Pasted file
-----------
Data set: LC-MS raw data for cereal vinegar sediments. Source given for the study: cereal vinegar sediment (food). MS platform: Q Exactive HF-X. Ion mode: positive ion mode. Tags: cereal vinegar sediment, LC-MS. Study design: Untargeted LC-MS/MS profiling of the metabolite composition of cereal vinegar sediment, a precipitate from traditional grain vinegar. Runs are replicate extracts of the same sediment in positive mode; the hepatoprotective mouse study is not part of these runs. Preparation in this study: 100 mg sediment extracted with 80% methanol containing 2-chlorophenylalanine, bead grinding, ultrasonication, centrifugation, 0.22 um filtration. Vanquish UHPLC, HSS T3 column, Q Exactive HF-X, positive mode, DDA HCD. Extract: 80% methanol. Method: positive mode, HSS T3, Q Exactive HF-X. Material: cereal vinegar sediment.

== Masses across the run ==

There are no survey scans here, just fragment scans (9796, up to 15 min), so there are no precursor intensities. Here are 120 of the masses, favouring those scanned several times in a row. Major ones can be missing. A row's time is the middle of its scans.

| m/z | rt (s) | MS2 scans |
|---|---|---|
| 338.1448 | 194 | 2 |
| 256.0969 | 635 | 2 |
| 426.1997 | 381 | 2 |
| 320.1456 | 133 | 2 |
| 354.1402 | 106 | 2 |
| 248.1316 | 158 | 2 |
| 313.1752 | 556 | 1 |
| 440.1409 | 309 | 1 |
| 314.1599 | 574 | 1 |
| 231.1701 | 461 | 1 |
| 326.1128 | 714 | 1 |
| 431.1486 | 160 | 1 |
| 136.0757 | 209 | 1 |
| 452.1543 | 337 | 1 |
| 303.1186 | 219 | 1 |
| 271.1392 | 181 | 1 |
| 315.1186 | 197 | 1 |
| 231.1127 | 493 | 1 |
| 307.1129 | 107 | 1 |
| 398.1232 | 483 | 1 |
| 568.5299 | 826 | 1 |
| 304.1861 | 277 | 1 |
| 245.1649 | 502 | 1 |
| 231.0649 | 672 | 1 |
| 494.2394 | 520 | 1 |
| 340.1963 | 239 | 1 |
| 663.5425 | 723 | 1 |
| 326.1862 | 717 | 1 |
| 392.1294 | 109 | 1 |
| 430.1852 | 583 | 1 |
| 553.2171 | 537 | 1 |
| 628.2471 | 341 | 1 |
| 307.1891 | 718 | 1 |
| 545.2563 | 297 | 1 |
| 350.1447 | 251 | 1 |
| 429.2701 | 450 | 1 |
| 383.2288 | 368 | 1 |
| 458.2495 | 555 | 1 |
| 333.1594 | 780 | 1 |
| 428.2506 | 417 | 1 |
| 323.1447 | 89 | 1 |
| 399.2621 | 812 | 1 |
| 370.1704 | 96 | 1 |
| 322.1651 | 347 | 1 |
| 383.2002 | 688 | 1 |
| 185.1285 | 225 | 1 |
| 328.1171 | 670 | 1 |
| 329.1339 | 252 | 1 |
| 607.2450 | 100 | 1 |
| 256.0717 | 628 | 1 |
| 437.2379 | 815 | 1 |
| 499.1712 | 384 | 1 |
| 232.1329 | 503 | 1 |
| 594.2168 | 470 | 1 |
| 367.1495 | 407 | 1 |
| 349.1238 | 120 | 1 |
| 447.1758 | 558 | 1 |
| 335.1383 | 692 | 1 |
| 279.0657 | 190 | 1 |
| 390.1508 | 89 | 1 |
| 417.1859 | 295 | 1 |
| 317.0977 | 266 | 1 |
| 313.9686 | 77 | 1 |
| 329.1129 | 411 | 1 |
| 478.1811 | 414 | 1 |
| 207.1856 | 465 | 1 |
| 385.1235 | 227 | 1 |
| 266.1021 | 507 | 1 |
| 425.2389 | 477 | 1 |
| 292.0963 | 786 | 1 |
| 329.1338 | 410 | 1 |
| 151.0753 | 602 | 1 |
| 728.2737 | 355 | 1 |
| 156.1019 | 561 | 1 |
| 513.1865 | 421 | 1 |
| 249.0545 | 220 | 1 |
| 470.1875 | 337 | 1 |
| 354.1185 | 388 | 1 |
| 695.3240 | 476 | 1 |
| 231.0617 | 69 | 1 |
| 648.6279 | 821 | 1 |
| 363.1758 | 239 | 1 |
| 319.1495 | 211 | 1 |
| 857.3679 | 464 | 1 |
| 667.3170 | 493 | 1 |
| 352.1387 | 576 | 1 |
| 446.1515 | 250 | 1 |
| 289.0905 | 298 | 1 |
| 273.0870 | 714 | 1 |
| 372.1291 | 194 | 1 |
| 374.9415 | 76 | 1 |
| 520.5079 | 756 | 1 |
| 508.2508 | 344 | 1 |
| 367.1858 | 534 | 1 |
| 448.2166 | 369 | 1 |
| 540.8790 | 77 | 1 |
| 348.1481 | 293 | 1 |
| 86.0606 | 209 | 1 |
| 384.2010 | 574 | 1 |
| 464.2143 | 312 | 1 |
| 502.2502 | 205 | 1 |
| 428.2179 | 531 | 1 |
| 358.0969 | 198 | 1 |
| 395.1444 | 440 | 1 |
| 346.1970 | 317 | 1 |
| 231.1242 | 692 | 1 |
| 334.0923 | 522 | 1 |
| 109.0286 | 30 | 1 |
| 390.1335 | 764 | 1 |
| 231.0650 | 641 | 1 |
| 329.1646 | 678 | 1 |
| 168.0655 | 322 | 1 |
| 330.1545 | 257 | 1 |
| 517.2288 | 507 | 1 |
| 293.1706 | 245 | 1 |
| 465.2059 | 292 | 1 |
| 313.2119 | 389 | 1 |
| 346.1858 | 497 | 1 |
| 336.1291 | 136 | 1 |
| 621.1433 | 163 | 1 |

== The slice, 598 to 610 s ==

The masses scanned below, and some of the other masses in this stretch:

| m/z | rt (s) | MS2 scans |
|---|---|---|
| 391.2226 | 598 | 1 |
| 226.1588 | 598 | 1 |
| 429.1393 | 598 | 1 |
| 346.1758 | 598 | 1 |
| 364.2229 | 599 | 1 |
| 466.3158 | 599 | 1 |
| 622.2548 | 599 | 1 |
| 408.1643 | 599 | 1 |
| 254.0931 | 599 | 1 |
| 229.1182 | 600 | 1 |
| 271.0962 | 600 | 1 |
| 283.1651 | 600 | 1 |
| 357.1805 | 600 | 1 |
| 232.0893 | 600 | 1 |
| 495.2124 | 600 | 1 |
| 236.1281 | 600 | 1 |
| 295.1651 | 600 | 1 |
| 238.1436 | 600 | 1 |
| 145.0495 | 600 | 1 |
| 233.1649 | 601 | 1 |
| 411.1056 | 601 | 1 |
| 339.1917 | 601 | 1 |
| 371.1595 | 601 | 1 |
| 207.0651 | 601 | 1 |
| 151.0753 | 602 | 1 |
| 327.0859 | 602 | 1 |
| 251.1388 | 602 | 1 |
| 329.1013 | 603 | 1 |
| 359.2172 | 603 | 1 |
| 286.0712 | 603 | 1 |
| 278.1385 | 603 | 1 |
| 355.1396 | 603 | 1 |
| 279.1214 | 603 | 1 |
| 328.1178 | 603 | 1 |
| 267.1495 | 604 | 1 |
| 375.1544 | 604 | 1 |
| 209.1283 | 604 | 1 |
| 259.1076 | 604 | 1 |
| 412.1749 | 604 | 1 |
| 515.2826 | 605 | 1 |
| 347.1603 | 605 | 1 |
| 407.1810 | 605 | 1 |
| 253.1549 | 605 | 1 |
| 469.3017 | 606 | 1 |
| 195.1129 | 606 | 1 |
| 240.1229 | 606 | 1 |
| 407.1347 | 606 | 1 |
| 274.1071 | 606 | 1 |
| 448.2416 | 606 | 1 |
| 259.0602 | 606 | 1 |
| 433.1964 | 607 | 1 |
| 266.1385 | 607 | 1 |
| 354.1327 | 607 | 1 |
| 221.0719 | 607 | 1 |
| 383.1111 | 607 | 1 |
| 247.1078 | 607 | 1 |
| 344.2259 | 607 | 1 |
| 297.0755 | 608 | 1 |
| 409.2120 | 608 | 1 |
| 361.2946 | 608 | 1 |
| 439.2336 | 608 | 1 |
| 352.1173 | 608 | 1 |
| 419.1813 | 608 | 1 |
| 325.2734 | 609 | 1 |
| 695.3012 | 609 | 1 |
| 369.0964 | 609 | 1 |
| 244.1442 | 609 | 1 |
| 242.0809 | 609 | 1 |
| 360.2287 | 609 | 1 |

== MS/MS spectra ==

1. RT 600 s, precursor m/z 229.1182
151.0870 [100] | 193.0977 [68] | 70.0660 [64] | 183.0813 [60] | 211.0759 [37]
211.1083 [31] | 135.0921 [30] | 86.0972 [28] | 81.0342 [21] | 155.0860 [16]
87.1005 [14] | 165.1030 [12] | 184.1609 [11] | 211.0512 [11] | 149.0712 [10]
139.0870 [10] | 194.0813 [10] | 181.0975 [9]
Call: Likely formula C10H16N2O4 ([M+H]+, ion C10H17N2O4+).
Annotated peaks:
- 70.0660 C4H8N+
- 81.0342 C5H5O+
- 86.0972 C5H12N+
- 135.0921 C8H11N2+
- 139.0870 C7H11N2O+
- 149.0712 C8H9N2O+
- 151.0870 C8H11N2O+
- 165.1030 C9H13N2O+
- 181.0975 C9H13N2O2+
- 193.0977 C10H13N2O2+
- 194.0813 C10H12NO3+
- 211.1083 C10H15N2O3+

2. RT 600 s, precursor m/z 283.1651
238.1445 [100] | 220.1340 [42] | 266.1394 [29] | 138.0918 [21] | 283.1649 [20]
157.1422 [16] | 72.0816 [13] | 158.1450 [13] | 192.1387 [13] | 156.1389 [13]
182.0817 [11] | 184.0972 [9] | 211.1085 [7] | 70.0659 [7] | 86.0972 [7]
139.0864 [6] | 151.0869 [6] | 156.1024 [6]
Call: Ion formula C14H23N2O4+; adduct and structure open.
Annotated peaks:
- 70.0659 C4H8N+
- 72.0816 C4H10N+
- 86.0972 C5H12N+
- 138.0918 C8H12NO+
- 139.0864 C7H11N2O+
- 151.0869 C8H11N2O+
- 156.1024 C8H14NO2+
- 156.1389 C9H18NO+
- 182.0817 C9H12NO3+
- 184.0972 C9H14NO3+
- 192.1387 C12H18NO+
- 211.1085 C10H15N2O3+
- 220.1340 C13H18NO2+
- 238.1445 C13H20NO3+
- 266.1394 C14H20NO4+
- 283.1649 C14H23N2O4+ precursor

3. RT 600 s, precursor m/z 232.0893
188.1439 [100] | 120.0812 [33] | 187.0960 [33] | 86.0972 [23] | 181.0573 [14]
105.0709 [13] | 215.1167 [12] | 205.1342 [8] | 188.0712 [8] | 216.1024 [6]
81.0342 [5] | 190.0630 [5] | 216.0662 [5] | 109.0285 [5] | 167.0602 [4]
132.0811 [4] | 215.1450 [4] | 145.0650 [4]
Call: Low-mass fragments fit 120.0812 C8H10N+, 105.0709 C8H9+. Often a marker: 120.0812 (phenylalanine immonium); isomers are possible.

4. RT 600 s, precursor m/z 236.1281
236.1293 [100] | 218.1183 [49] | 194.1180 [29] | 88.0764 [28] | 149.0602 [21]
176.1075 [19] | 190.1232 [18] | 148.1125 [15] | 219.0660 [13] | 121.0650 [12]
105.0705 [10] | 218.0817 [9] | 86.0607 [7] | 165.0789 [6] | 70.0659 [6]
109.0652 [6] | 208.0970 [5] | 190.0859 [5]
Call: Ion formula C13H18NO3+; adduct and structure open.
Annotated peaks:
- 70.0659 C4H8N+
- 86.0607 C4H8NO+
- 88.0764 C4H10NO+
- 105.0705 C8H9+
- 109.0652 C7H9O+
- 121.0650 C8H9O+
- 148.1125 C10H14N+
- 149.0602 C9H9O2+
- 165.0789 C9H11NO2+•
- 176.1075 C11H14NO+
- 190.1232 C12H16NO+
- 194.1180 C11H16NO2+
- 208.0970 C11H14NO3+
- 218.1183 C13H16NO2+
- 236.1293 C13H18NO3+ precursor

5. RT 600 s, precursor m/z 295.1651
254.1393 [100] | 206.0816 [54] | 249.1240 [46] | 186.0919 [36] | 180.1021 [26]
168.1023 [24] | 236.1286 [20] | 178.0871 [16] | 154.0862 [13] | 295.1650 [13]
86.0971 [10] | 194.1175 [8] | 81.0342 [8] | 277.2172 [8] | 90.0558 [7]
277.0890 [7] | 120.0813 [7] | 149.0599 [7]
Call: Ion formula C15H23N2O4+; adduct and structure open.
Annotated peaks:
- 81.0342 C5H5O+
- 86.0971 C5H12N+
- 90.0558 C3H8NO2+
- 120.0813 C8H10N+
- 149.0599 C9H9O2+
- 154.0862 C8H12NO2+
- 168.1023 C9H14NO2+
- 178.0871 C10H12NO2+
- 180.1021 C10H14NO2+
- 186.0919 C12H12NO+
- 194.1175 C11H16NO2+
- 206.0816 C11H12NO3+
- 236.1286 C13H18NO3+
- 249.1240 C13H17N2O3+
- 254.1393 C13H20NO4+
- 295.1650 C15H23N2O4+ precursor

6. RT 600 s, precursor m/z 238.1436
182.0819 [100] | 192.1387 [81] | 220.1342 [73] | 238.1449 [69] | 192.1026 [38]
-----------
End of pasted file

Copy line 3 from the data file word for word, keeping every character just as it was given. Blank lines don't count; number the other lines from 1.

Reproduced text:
There are no survey scans here, just fragment scans (9796, up to 15 min), so there are no precursor intensities. Here are 120 of the masses, favouring those scanned several times in a row. Major ones can be missing. A row's time is the middle of its scans.